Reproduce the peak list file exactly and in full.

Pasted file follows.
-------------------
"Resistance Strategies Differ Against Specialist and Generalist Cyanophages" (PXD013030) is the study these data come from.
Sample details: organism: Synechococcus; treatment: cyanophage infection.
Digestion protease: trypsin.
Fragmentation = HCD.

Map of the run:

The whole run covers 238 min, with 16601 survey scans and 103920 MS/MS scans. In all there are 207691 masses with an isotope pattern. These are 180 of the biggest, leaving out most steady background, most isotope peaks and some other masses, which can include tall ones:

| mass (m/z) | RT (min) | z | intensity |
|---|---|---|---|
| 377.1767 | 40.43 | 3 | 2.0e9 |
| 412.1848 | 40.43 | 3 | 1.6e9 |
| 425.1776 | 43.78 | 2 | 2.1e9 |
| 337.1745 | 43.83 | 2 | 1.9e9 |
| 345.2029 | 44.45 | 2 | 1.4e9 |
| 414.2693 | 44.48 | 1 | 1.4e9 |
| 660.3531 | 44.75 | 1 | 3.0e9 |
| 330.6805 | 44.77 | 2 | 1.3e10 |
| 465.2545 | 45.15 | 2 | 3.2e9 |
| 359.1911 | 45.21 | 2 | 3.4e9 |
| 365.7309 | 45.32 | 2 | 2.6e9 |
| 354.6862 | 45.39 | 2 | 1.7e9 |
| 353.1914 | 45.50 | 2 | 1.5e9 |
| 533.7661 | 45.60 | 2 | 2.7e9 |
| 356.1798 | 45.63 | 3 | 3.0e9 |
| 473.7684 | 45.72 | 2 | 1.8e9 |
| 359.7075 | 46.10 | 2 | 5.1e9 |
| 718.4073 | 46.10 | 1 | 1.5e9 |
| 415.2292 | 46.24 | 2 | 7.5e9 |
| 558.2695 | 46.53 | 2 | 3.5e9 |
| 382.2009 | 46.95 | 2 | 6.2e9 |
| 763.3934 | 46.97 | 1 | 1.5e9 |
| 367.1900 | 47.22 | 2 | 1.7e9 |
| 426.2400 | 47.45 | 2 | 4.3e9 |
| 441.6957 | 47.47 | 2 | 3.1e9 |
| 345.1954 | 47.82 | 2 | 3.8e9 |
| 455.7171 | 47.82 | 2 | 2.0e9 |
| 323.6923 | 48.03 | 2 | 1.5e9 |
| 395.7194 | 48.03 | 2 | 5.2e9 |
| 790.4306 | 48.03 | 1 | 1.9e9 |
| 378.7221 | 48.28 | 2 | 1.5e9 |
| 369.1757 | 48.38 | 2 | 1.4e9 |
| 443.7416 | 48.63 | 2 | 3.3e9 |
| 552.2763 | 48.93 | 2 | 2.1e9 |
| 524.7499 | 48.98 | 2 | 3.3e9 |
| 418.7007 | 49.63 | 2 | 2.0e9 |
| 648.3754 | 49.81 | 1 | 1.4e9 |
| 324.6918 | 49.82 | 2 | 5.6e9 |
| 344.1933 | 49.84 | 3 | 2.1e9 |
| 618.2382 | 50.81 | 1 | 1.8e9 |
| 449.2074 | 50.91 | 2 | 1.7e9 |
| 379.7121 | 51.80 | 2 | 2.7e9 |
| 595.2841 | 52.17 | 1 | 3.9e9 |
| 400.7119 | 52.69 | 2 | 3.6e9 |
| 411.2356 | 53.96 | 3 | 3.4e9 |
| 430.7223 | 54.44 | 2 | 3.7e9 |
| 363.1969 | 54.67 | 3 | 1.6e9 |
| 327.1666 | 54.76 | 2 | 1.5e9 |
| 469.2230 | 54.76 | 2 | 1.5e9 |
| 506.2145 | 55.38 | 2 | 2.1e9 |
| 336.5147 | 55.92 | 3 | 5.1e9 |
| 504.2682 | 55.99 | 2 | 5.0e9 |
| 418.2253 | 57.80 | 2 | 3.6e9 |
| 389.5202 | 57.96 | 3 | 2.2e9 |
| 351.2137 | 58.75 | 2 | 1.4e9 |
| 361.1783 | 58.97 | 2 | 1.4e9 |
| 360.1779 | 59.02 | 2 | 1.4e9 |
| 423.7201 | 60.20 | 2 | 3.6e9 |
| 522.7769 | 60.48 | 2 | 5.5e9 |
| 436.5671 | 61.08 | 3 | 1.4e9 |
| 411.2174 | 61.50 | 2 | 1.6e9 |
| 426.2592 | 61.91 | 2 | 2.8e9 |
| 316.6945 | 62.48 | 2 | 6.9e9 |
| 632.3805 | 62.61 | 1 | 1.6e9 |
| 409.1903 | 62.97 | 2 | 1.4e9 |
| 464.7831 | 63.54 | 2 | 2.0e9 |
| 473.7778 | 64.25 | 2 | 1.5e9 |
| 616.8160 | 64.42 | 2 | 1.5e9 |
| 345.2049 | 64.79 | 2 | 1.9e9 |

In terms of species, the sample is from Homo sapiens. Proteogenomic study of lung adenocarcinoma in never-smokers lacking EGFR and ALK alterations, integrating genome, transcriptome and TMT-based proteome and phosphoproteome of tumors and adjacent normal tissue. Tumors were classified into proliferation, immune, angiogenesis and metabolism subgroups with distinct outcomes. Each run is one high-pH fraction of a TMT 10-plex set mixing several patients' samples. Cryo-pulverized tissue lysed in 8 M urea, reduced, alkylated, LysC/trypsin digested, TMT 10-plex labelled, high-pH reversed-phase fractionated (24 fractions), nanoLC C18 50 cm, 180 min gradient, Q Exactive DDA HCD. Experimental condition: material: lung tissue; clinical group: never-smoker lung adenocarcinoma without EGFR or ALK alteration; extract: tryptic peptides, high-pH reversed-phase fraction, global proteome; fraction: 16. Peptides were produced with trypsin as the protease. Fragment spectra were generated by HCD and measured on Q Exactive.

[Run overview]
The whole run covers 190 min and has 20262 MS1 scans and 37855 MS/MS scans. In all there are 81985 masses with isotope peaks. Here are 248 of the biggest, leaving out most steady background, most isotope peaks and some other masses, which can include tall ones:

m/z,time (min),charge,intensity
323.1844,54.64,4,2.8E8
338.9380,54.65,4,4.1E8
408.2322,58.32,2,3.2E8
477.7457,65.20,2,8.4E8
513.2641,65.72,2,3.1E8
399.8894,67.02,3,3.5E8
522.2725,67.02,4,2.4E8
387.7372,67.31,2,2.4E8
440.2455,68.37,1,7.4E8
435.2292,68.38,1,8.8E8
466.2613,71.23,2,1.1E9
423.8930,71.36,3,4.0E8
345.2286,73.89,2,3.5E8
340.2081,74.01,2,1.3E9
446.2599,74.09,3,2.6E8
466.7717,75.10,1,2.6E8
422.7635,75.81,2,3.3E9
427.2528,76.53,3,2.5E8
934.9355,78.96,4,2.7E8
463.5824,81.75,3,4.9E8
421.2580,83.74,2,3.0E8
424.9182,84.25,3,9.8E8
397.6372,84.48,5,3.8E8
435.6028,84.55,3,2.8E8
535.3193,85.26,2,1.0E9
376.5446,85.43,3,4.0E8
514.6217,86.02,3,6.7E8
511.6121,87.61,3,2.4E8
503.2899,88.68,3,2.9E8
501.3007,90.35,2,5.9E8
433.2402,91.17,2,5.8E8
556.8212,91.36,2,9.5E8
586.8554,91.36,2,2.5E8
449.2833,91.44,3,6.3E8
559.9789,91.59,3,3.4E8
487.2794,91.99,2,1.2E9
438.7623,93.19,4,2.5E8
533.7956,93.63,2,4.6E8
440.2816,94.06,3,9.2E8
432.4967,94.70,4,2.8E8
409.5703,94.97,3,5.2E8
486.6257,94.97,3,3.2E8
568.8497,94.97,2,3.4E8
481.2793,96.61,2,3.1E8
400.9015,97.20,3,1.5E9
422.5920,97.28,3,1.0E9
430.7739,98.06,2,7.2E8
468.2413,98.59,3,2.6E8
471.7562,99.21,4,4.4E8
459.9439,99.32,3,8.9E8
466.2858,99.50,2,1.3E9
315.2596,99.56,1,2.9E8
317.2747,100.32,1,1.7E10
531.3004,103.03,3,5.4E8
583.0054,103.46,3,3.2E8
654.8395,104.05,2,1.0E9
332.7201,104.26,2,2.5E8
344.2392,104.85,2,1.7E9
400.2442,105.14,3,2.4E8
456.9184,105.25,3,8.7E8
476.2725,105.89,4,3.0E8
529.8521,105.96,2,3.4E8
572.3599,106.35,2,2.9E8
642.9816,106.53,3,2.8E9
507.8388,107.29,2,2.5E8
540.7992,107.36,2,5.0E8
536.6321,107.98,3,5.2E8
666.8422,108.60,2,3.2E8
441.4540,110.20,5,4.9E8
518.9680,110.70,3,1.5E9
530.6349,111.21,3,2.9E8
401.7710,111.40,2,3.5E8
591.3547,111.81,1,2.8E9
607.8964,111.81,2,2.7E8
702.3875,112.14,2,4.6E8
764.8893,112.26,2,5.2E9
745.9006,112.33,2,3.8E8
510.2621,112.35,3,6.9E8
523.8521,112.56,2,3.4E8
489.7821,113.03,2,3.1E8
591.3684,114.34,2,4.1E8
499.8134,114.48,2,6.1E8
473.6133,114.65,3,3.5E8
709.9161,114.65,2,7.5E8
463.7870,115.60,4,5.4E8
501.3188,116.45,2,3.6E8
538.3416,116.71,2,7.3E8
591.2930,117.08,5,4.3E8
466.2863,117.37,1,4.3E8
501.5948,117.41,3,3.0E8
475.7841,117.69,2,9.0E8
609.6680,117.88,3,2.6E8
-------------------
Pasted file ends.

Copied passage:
"Resistance Strategies Differ Against Specialist and Generalist Cyanophages" (PXD013030) is the study these data come from.
Sample details: organism: Synechococcus; treatment: cyanophage infection.
Digestion protease: trypsin.
Fragmentation = HCD.

Map of the run:

The whole run covers 238 min, with 16601 survey scans and 103920 MS/MS scans. In all there are 207691 masses with an isotope pattern. These are 180 of the biggest, leaving out most steady background, most isotope peaks and some other masses, which can include tall ones:

| mass (m/z) | RT (min) | z | intensity |
|---|---|---|---|
| 377.1767 | 40.43 | 3 | 2.0e9 |
| 412.1848 | 40.43 | 3 | 1.6e9 |
| 425.1776 | 43.78 | 2 | 2.1e9 |
| 337.1745 | 43.83 | 2 | 1.9e9 |
| 345.2029 | 44.45 | 2 | 1.4e9 |
| 414.2693 | 44.48 | 1 | 1.4e9 |
| 660.3531 | 44.75 | 1 | 3.0e9 |
| 330.6805 | 44.77 | 2 | 1.3e10 |
| 465.2545 | 45.15 | 2 | 3.2e9 |
| 359.1911 | 45.21 | 2 | 3.4e9 |
| 365.7309 | 45.32 | 2 | 2.6e9 |
| 354.6862 | 45.39 | 2 | 1.7e9 |
| 353.1914 | 45.50 | 2 | 1.5e9 |
| 533.7661 | 45.60 | 2 | 2.7e9 |
| 356.1798 | 45.63 | 3 | 3.0e9 |
| 473.7684 | 45.72 | 2 | 1.8e9 |
| 359.7075 | 46.10 | 2 | 5.1e9 |
| 718.4073 | 46.10 | 1 | 1.5e9 |
| 415.2292 | 46.24 | 2 | 7.5e9 |
| 558.2695 | 46.53 | 2 | 3.5e9 |
| 382.2009 | 46.95 | 2 | 6.2e9 |
| 763.3934 | 46.97 | 1 | 1.5e9 |
| 367.1900 | 47.22 | 2 | 1.7e9 |
| 426.2400 | 47.45 | 2 | 4.3e9 |
| 441.6957 | 47.47 | 2 | 3.1e9 |
| 345.1954 | 47.82 | 2 | 3.8e9 |
| 455.7171 | 47.82 | 2 | 2.0e9 |
| 323.6923 | 48.03 | 2 | 1.5e9 |
| 395.7194 | 48.03 | 2 | 5.2e9 |
| 790.4306 | 48.03 | 1 | 1.9e9 |
| 378.7221 | 48.28 | 2 | 1.5e9 |
| 369.1757 | 48.38 | 2 | 1.4e9 |
| 443.7416 | 48.63 | 2 | 3.3e9 |
| 552.2763 | 48.93 | 2 | 2.1e9 |
| 524.7499 | 48.98 | 2 | 3.3e9 |
| 418.7007 | 49.63 | 2 | 2.0e9 |
| 648.3754 | 49.81 | 1 | 1.4e9 |
| 324.6918 | 49.82 | 2 | 5.6e9 |
| 344.1933 | 49.84 | 3 | 2.1e9 |
| 618.2382 | 50.81 | 1 | 1.8e9 |
| 449.2074 | 50.91 | 2 | 1.7e9 |
| 379.7121 | 51.80 | 2 | 2.7e9 |
| 595.2841 | 52.17 | 1 | 3.9e9 |
| 400.7119 | 52.69 | 2 | 3.6e9 |
| 411.2356 | 53.96 | 3 | 3.4e9 |
| 430.7223 | 54.44 | 2 | 3.7e9 |
| 363.1969 | 54.67 | 3 | 1.6e9 |
| 327.1666 | 54.76 | 2 | 1.5e9 |
| 469.2230 | 54.76 | 2 | 1.5e9 |
| 506.2145 | 55.38 | 2 | 2.1e9 |
| 336.5147 | 55.92 | 3 | 5.1e9 |
| 504.2682 | 55.99 | 2 | 5.0e9 |
| 418.2253 | 57.80 | 2 | 3.6e9 |
| 389.5202 | 57.96 | 3 | 2.2e9 |
| 351.2137 | 58.75 | 2 | 1.4e9 |
| 361.1783 | 58.97 | 2 | 1.4e9 |
| 360.1779 | 59.02 | 2 | 1.4e9 |
| 423.7201 | 60.20 | 2 | 3.6e9 |
| 522.7769 | 60.48 | 2 | 5.5e9 |
| 436.5671 | 61.08 | 3 | 1.4e9 |
| 411.2174 | 61.50 | 2 | 1.6e9 |
| 426.2592 | 61.91 | 2 | 2.8e9 |
| 316.6945 | 62.48 | 2 | 6.9e9 |
| 632.3805 | 62.61 | 1 | 1.6e9 |
| 409.1903 | 62.97 | 2 | 1.4e9 |
| 464.7831 | 63.54 | 2 | 2.0e9 |
| 473.7778 | 64.25 | 2 | 1.5e9 |
| 616.8160 | 64.42 | 2 | 1.5e9 |
| 345.2049 | 64.79 | 2 | 1.9e9 |

In terms of species, the sample is from Homo sapiens. Proteogenomic study of lung adenocarcinoma in never-smokers lacking EGFR and ALK alterations, integrating genome, transcriptome and TMT-based proteome and phosphoproteome of tumors and adjacent normal tissue. Tumors were classified into proliferation, immune, angiogenesis and metabolism subgroups with distinct outcomes. Each run is one high-pH fraction of a TMT 10-plex set mixing several patients' samples. Cryo-pulverized tissue lysed in 8 M urea, reduced, alkylated, LysC/trypsin digested, TMT 10-plex labelled, high-pH reversed-phase fractionated (24 fractions), nanoLC C18 50 cm, 180 min gradient, Q Exactive DDA HCD. Experimental condition: material: lung tissue; clinical group: never-smoker lung adenocarcinoma without EGFR or ALK alteration; extract: tryptic peptides, high-pH reversed-phase fraction, global proteome; fraction: 16. Peptides were produced with trypsin as the protease. Fragment spectra were generated by HCD and measured on Q Exactive.

[Run overview]
The whole run covers 190 min and has 20262 MS1 scans and 37855 MS/MS scans. In all there are 81985 masses with isotope peaks. Here are 248 of the biggest, leaving out most steady background, most isotope peaks and some other masses, which can include tall ones:

m/z,time (min),charge,intensity
323.1844,54.64,4,2.8E8
338.9380,54.65,4,4.1E8
408.2322,58.32,2,3.2E8
477.7457,65.20,2,8.4E8
513.2641,65.72,2,3.1E8
399.8894,67.02,3,3.5E8
522.2725,67.02,4,2.4E8
387.7372,67.31,2,2.4E8
440.2455,68.37,1,7.4E8
435.2292,68.38,1,8.8E8
466.2613,71.23,2,1.1E9
423.8930,71.36,3,4.0E8
345.2286,73.89,2,3.5E8
340.2081,74.01,2,1.3E9
446.2599,74.09,3,2.6E8
466.7717,75.10,1,2.6E8
422.7635,75.81,2,3.3E9
427.2528,76.53,3,2.5E8
934.9355,78.96,4,2.7E8
463.5824,81.75,3,4.9E8
421.2580,83.74,2,3.0E8
424.9182,84.25,3,9.8E8
397.6372,84.48,5,3.8E8
435.6028,84.55,3,2.8E8
535.3193,85.26,2,1.0E9
376.5446,85.43,3,4.0E8
514.6217,86.02,3,6.7E8
511.6121,87.61,3,2.4E8
503.2899,88.68,3,2.9E8
501.3007,90.35,2,5.9E8
433.2402,91.17,2,5.8E8
556.8212,91.36,2,9.5E8
586.8554,91.36,2,2.5E8
449.2833,91.44,3,6.3E8
559.9789,91.59,3,3.4E8
487.2794,91.99,2,1.2E9
438.7623,93.19,4,2.5E8
533.7956,93.63,2,4.6E8
440.2816,94.06,3,9.2E8
432.4967,94.70,4,2.8E8
409.5703,94.97,3,5.2E8
486.6257,94.97,3,3.2E8
568.8497,94.97,2,3.4E8
481.2793,96.61,2,3.1E8
400.9015,97.20,3,1.5E9
422.5920,97.28,3,1.0E9
430.7739,98.06,2,7.2E8
468.2413,98.59,3,2.6E8
471.7562,99.21,4,4.4E8
459.9439,99.32,3,8.9E8
466.2858,99.50,2,1.3E9
315.2596,99.56,1,2.9E8
317.2747,100.32,1,1.7E10
531.3004,103.03,3,5.4E8
583.0054,103.46,3,3.2E8
654.8395,104.05,2,1.0E9
332.7201,104.26,2,2.5E8
344.2392,104.85,2,1.7E9
400.2442,105.14,3,2.4E8
456.9184,105.25,3,8.7E8
476.2725,105.89,4,3.0E8
529.8521,105.96,2,3.4E8
572.3599,106.35,2,2.9E8
642.9816,106.53,3,2.8E9
507.8388,107.29,2,2.5E8
540.7992,107.36,2,5.0E8
536.6321,107.98,3,5.2E8
666.8422,108.60,2,3.2E8
441.4540,110.20,5,4.9E8
518.9680,110.70,3,1.5E9
530.6349,111.21,3,2.9E8
401.7710,111.40,2,3.5E8
591.3547,111.81,1,2.8E9
607.8964,111.81,2,2.7E8
702.3875,112.14,2,4.6E8
764.8893,112.26,2,5.2E9
745.9006,112.33,2,3.8E8
510.2621,112.35,3,6.9E8
523.8521,112.56,2,3.4E8
489.7821,113.03,2,3.1E8
591.3684,114.34,2,4.1E8
499.8134,114.48,2,6.1E8
473.6133,114.65,3,3.5E8
709.9161,114.65,2,7.5E8
463.7870,115.60,4,5.4E8
501.3188,116.45,2,3.6E8
538.3416,116.71,2,7.3E8
591.2930,117.08,5,4.3E8
466.2863,117.37,1,4.3E8
501.5948,117.41,3,3.0E8
475.7841,117.69,2,9.0E8
609.6680,117.88,3,2.6E8